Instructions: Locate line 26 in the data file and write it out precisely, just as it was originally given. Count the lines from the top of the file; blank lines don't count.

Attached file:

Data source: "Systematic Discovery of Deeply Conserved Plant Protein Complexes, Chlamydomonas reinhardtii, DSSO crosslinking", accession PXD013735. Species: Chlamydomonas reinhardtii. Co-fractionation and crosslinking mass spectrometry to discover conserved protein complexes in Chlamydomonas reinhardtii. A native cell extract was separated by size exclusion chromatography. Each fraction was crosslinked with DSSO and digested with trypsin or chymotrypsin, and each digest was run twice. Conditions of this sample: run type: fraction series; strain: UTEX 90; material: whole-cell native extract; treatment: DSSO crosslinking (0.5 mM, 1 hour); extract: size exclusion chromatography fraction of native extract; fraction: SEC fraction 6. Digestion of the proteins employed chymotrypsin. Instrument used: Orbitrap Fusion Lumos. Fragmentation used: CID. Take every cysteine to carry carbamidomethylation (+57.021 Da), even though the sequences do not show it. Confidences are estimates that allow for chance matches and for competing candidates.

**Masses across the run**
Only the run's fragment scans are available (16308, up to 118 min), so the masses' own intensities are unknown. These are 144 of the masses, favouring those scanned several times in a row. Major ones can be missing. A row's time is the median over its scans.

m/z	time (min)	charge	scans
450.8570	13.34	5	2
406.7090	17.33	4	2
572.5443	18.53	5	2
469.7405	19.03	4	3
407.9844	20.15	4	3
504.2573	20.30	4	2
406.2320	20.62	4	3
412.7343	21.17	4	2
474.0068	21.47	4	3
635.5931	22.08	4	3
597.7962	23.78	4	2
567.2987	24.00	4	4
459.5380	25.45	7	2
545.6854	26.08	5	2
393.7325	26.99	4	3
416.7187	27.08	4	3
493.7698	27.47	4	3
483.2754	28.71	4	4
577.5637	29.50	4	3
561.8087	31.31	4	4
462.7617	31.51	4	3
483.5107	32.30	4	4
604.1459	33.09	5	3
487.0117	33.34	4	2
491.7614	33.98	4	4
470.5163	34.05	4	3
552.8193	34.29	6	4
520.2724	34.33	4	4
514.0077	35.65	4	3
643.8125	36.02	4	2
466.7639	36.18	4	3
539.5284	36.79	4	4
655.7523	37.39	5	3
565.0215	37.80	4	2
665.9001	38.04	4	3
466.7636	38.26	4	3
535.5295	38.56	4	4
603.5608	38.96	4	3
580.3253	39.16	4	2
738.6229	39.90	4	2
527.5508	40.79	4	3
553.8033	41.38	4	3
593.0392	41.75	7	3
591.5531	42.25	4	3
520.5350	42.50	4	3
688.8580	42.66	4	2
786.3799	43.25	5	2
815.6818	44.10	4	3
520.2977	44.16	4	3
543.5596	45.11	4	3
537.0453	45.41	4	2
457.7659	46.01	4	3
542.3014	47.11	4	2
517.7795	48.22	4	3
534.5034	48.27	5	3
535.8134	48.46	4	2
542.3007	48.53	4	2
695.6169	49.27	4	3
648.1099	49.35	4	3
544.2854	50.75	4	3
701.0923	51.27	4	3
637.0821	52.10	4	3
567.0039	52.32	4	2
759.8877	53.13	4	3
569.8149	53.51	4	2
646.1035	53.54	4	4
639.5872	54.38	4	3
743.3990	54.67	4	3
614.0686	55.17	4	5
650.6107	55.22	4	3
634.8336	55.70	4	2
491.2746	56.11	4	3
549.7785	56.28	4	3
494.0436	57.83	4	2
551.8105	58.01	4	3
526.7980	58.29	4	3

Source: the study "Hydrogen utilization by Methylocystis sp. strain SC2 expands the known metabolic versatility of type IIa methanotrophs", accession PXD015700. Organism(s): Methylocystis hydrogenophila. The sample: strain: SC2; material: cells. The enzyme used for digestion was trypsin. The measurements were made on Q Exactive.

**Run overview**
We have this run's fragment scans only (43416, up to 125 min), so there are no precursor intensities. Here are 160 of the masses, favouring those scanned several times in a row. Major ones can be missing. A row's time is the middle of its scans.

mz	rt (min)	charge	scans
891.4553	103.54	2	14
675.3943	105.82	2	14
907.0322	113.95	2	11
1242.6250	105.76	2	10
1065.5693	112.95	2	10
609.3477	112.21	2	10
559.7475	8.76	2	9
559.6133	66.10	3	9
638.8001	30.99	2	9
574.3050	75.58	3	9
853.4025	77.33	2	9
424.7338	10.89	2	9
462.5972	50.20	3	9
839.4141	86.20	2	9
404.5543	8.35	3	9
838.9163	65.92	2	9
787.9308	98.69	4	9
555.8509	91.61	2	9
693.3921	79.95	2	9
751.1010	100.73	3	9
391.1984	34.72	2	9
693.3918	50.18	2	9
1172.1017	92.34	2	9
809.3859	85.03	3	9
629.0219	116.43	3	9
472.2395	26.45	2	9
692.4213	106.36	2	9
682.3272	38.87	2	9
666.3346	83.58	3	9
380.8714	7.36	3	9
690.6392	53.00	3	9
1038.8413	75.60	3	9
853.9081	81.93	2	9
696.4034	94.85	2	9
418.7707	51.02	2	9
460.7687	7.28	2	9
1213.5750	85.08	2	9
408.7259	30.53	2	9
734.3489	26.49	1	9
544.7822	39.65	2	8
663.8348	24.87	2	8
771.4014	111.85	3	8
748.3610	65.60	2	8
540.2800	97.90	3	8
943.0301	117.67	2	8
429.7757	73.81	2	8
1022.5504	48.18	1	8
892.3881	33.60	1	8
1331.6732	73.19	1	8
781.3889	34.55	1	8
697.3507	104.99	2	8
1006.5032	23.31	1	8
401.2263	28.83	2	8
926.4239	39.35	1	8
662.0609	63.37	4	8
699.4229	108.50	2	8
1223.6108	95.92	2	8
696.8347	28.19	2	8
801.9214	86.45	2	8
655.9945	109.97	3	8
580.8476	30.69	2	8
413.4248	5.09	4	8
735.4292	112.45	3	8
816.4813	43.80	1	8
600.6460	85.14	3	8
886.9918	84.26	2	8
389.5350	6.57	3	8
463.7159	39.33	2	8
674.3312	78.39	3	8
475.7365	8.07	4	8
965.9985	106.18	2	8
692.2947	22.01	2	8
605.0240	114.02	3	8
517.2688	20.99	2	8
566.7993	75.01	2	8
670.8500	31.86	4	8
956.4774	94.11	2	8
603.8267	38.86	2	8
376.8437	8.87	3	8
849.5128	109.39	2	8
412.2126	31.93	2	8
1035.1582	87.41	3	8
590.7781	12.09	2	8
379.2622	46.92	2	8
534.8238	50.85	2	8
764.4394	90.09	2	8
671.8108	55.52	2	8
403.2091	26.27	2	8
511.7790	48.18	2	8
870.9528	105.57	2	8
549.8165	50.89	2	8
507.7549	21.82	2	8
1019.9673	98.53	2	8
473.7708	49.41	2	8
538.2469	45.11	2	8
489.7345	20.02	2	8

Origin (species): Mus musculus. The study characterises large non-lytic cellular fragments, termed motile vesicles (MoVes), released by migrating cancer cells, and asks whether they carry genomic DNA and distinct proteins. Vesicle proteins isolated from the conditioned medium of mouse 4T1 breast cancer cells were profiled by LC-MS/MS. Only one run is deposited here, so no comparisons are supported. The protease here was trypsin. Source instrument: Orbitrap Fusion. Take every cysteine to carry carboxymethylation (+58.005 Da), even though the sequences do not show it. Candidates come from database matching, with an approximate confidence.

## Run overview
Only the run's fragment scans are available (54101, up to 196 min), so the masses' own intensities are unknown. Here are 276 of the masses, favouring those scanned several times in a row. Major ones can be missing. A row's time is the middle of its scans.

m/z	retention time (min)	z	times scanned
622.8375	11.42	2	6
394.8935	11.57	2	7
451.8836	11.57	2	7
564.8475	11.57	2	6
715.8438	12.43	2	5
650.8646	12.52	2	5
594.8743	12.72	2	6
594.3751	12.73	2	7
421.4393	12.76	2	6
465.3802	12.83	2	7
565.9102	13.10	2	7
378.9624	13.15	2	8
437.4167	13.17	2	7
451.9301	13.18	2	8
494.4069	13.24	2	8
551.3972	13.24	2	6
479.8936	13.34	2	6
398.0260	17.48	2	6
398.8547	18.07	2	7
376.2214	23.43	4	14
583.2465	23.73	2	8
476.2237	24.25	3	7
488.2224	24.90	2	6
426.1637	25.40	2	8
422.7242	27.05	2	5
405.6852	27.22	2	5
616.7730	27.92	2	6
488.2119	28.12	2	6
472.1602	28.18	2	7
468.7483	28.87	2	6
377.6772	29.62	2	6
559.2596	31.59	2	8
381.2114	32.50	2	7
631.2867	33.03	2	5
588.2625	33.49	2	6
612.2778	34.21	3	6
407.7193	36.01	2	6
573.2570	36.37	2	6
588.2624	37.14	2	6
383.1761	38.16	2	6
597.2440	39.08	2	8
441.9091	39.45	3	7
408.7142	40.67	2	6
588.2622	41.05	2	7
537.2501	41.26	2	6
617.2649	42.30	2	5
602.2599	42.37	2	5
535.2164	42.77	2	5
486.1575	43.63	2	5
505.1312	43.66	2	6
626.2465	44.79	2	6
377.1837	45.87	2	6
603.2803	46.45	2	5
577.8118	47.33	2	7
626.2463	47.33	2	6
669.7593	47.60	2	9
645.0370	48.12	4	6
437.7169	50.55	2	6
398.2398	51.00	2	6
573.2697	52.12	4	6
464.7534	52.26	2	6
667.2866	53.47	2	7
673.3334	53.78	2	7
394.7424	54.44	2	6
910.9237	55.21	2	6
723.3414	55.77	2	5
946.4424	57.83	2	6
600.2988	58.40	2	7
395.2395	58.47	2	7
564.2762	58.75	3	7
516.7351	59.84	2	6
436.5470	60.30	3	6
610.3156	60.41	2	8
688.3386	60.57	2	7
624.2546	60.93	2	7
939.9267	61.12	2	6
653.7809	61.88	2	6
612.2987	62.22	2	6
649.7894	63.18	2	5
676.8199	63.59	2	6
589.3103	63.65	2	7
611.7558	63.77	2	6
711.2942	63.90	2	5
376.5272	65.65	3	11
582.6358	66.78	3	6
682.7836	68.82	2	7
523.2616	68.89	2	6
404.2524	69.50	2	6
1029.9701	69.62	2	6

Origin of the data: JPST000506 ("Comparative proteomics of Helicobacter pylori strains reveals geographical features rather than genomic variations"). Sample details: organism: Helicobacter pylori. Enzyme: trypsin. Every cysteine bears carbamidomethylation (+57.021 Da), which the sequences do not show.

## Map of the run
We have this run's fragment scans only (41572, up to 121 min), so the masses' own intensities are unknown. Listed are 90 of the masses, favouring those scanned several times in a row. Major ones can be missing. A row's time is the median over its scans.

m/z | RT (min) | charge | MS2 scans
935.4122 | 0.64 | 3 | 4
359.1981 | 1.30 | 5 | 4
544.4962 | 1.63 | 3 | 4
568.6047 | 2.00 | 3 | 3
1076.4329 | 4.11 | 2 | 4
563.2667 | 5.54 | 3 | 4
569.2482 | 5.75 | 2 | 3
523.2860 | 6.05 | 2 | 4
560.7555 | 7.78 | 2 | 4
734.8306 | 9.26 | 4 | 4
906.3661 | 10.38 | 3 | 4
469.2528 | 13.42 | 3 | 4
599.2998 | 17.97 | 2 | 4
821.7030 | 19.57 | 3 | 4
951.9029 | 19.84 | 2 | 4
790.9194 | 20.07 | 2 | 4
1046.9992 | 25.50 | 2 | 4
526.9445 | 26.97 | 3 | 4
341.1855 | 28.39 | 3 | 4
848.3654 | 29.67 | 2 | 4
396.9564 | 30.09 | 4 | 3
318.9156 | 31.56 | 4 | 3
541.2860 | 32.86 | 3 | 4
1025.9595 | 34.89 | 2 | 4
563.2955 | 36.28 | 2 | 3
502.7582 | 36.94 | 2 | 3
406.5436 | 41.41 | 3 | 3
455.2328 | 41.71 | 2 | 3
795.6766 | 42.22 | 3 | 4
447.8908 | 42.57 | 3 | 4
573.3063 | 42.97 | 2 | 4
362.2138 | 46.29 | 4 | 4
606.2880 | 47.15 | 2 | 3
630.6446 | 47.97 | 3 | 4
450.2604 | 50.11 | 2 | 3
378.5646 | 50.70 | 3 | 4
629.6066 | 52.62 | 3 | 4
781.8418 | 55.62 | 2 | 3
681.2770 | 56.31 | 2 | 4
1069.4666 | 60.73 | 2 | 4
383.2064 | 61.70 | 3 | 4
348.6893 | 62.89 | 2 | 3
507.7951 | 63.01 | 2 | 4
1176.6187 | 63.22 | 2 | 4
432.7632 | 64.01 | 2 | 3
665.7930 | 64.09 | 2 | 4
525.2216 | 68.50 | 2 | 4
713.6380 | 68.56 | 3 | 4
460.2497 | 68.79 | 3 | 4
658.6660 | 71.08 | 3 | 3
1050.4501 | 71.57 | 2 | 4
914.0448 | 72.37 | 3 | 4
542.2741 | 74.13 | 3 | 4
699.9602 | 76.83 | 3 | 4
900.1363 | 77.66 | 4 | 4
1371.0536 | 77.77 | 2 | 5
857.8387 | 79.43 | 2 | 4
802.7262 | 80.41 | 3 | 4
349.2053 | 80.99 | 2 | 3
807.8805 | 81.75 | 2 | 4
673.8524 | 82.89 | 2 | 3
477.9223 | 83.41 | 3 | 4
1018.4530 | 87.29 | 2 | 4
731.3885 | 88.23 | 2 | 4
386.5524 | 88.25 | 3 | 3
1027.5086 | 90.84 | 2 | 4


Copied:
483.5107	32.30	4	4